Technology transfer in the processing of mineral resources in earlier times

Project facts

Project promoter
University of Latvia
Project Number:
LV05-0009
Target groups
Researchers or scientists
Status:
Completed
Initial project cost:
€480,850
Final project cost:
€476,302
From Norway Grants:
€ 396,521
The project is carried out in:
Latvia

More information

Description

The overall objective of the project is to obtain a comprehensive picture of the development of technologies for processing key mineral resources in prehistory and early historical periods in Latvia (lithic blade technology of the Stone Age; iron smelting in later periods), focussing on the role of transfers of technology across geographical space and between different societies and cultures, and thus contributing to the general understanding of technologies and technological change in Northern Europe in pre-industrial ages. Partner 2, the Museum of Cultural History, University of Oslo (MCH), will by represented by a team of specialists in the lithic technology of the Stone Age and in the history of iron production technologies – two important areas of the museum’s research – thus providing expertise unavailable in Latvia. The museum will also contribute its extensive experience in experimental archaeology, and has all the necessary resources and equipment to undertake its tasks allocated in the project. The project will open up new avenues for research cooperation between Norway and Latvia in the humanities, thus making a contribution to bilateral relations. For Norway as the donor state and for the Museum of Cultural History in particular it is an opportunity to explore the wider relevance of research approaches that are already highly developed on a national level in Norway and to engage in cooperation with researchers from a country with an archaeological heritage and a research tradition that is no less rich, but complements that of Norway in that its potential lies in different areas. For the University of Latvia and the Institute of Latvian History, the project will not only be a major stimulus to research in new directions and an opportunity to integrate Norwegian specialist expertise into research on the prehistory and history of Latvia, but will also foster closer collaboration between the two Latvian institutions, drawing on the strengths of each.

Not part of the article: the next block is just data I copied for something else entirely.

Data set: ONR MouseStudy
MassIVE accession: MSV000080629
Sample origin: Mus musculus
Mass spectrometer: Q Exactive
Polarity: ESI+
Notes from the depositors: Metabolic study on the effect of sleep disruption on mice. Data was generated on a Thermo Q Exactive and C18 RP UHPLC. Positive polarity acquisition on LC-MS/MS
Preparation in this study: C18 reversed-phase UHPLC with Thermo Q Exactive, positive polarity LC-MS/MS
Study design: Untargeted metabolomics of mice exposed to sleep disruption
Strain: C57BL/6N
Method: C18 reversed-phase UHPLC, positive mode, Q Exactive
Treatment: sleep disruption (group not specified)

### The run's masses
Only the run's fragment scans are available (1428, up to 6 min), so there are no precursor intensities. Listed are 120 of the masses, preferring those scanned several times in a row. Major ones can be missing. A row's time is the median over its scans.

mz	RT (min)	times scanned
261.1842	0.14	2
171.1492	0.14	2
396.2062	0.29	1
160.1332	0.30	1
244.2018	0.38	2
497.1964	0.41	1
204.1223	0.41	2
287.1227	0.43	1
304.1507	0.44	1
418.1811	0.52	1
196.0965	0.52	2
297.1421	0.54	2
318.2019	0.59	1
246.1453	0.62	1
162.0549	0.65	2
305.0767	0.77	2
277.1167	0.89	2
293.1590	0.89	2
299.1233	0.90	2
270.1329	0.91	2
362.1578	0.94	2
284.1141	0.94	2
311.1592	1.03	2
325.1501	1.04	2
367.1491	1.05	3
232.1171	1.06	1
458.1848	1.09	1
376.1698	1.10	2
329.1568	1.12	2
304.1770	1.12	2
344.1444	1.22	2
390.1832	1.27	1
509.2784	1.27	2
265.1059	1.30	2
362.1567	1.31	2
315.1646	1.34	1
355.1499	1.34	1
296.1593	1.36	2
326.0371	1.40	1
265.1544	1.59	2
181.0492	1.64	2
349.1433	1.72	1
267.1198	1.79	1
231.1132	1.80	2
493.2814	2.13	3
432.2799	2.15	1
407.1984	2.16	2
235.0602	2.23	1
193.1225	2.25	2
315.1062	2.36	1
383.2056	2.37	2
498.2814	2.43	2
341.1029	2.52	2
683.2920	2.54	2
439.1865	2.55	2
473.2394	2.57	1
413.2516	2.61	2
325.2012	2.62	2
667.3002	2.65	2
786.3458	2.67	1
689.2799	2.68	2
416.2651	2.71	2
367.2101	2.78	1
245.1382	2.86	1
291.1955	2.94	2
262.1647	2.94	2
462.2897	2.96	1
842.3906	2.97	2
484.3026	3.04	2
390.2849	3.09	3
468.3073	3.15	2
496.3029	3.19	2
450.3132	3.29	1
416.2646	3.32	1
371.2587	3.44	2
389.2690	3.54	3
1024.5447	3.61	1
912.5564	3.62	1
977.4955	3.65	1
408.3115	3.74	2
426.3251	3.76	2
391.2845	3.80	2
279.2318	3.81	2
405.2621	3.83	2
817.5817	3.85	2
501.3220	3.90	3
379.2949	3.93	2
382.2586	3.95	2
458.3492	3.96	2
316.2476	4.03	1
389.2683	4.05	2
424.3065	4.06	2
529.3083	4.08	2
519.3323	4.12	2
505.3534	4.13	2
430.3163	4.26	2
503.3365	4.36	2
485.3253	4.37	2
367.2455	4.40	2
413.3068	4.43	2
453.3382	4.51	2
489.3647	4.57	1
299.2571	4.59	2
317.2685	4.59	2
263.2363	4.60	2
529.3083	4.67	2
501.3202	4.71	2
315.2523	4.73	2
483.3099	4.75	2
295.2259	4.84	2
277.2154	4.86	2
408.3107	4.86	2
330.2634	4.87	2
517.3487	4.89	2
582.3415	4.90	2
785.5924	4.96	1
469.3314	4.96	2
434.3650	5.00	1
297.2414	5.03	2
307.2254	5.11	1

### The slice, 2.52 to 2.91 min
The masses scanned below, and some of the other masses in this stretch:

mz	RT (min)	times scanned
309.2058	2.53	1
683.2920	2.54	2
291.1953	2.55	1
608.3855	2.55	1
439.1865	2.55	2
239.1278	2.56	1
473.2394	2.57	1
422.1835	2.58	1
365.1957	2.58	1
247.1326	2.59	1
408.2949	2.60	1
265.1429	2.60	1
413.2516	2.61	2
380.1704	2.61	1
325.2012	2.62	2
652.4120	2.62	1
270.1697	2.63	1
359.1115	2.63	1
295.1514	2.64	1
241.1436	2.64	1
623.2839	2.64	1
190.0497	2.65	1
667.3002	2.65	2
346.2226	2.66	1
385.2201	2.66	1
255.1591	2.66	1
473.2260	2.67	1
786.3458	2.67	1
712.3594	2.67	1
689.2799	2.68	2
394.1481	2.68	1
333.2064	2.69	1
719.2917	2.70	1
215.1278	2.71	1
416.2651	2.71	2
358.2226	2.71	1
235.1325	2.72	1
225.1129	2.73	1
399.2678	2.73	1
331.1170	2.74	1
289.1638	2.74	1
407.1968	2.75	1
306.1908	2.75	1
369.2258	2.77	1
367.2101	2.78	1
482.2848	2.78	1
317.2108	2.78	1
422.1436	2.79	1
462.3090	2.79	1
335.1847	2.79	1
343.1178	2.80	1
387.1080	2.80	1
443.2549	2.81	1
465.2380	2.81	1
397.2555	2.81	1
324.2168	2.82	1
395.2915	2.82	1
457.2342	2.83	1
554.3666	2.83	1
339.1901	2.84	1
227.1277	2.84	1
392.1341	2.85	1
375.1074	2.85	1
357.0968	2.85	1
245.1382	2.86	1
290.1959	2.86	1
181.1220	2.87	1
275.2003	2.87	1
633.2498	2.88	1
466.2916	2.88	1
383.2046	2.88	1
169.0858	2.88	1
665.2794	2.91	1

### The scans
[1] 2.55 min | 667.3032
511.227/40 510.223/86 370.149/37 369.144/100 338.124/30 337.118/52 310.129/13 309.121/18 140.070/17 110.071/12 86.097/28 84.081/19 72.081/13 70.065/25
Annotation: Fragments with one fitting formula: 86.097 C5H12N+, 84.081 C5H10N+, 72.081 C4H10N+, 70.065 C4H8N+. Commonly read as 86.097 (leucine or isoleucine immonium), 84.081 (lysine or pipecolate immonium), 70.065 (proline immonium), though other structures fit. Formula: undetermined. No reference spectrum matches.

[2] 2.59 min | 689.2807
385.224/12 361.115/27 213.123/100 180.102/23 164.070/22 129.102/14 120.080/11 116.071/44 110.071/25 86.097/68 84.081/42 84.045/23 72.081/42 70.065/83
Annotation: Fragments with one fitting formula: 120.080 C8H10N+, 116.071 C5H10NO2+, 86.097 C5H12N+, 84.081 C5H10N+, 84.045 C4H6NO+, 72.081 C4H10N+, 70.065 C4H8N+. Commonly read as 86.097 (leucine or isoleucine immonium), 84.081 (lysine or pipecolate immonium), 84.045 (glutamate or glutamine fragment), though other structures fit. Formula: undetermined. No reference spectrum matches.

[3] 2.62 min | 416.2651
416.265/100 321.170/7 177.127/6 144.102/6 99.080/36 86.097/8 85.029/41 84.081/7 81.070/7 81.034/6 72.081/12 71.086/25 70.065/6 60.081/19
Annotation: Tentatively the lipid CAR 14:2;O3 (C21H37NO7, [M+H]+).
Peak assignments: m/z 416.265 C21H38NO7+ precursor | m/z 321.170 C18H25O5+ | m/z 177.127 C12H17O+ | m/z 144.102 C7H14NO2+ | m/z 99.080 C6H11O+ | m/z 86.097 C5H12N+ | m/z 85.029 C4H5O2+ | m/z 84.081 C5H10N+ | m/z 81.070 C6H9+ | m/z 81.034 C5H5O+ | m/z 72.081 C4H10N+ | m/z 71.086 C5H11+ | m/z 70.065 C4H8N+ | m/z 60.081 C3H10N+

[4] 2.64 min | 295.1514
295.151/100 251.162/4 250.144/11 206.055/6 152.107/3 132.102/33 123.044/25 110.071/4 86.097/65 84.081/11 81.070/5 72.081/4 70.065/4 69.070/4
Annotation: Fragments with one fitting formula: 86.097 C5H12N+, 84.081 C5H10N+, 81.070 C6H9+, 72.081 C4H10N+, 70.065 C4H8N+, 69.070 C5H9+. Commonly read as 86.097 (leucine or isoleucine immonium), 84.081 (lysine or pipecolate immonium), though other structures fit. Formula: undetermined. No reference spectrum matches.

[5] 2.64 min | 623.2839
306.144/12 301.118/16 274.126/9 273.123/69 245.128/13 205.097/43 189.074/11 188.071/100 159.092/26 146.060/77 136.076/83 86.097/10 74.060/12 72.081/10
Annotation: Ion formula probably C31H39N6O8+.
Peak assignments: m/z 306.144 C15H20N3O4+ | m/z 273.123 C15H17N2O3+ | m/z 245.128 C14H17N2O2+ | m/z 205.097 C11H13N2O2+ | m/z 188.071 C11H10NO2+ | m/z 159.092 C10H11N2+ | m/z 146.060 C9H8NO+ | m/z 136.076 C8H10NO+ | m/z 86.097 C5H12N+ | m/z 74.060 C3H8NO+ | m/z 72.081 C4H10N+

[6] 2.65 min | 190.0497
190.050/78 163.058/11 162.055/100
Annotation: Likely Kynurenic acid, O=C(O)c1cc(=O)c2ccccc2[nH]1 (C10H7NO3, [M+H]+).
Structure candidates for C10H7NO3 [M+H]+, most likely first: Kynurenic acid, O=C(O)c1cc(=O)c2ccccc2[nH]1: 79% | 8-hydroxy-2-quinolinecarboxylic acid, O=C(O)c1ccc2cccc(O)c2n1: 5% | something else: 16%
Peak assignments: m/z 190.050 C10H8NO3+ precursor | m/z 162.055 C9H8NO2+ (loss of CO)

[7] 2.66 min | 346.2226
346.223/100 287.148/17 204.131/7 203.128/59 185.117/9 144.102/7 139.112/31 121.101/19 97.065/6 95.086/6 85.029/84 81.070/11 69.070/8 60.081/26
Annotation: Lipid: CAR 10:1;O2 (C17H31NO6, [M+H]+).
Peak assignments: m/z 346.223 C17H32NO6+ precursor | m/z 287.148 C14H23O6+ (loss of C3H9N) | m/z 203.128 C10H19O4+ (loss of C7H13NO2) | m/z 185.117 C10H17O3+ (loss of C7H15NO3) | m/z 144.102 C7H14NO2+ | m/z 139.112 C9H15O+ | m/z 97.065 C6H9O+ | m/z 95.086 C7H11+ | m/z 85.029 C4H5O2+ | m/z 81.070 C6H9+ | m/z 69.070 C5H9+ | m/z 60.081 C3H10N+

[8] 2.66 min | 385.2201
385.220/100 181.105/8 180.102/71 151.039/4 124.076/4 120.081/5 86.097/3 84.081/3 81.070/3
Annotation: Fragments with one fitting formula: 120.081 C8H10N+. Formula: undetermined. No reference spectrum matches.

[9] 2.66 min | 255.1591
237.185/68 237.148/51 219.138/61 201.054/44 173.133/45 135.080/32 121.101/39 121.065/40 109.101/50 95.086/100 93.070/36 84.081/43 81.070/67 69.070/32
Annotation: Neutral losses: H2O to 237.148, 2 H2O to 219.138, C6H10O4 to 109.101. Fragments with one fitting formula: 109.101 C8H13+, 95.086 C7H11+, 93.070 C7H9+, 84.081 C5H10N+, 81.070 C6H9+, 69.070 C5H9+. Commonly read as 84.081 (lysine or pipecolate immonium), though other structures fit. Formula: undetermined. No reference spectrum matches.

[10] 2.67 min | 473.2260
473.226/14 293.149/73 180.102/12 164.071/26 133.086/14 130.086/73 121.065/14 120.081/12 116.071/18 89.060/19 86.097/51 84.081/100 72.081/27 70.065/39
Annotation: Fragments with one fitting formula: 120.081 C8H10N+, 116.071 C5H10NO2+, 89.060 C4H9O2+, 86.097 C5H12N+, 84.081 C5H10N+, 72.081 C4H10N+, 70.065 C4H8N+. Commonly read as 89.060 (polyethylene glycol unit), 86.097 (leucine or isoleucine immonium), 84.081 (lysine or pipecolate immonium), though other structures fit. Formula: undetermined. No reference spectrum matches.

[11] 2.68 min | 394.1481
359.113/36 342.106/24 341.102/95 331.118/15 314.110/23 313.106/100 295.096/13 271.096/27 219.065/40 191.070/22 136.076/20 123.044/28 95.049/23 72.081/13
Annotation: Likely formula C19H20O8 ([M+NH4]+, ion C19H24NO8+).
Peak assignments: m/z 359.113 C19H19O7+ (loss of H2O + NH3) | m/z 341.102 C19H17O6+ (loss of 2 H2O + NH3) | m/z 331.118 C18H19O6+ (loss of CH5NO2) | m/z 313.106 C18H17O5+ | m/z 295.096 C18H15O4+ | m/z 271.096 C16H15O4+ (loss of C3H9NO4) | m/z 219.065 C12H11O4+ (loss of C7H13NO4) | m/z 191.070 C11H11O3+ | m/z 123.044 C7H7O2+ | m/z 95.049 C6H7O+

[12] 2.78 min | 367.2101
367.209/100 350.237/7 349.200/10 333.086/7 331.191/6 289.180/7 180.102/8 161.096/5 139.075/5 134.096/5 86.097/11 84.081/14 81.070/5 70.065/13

Summary of project results

The overall objective of the project was to obtain a comprehensive picture of the development of technologies for processing key mineral resources in prehistory and early historical periods in Latvia (lithic blade technology of the Stone Age; iron smelting in later periods), focussing on the role of transfers of technology across geographical space and between different societies and cultures, and thus contributing to the general understanding of technologies and technological change in Northern Europe in pre-industrial ages. The goals and outcomes are reached and exeeded. Eight publications presenting the results and conclusions of research on lithic technology and iron production were prepared and submitted: six of them for international journals, and two for a Latvian journal. The analysis of ore, slag and metal samples in the frame of iron production studies was completed, as were the project databases and reports. During the final reporting period a five-day project workshop took place in Riga, during which an international scientific conference “Flint and iron in the course of history: technology transfer in the processing of mineral resources in earlier times” was held as an event open to the public, presenting the main results of the project. Excavation of the Asari ironworks site was organised as a 3-week field course for 15 students of the Faculty of History and Philosophy, during which they received comprehensive training in archaeological field methods.

Summary of bilateral results

Eight publications presenting the results and conclusions of research on lithic technology and iron production were prepared and submitted: six of them for international journals, and two for a Latvian journal. Five of these publications were written jointly by the Latvian and Norwegian experts. By bringing forward research on these themes, during the project the research community directly benefited in Latvia; the collaboration offered the Norwegian researchers a broader perspective on their own specialist areas and stimulated further research at a Northern European scale. The publicity activities communicated to the public new and exciting insights into the past. Research on early modern ironworking sites is an urgent priority for Latvia from a heritage-management perspective: substantial remains are known to exist, but no sites have been listed before as cultural monuments – the main obstacle was a lack of information which is now elaborated and accessible.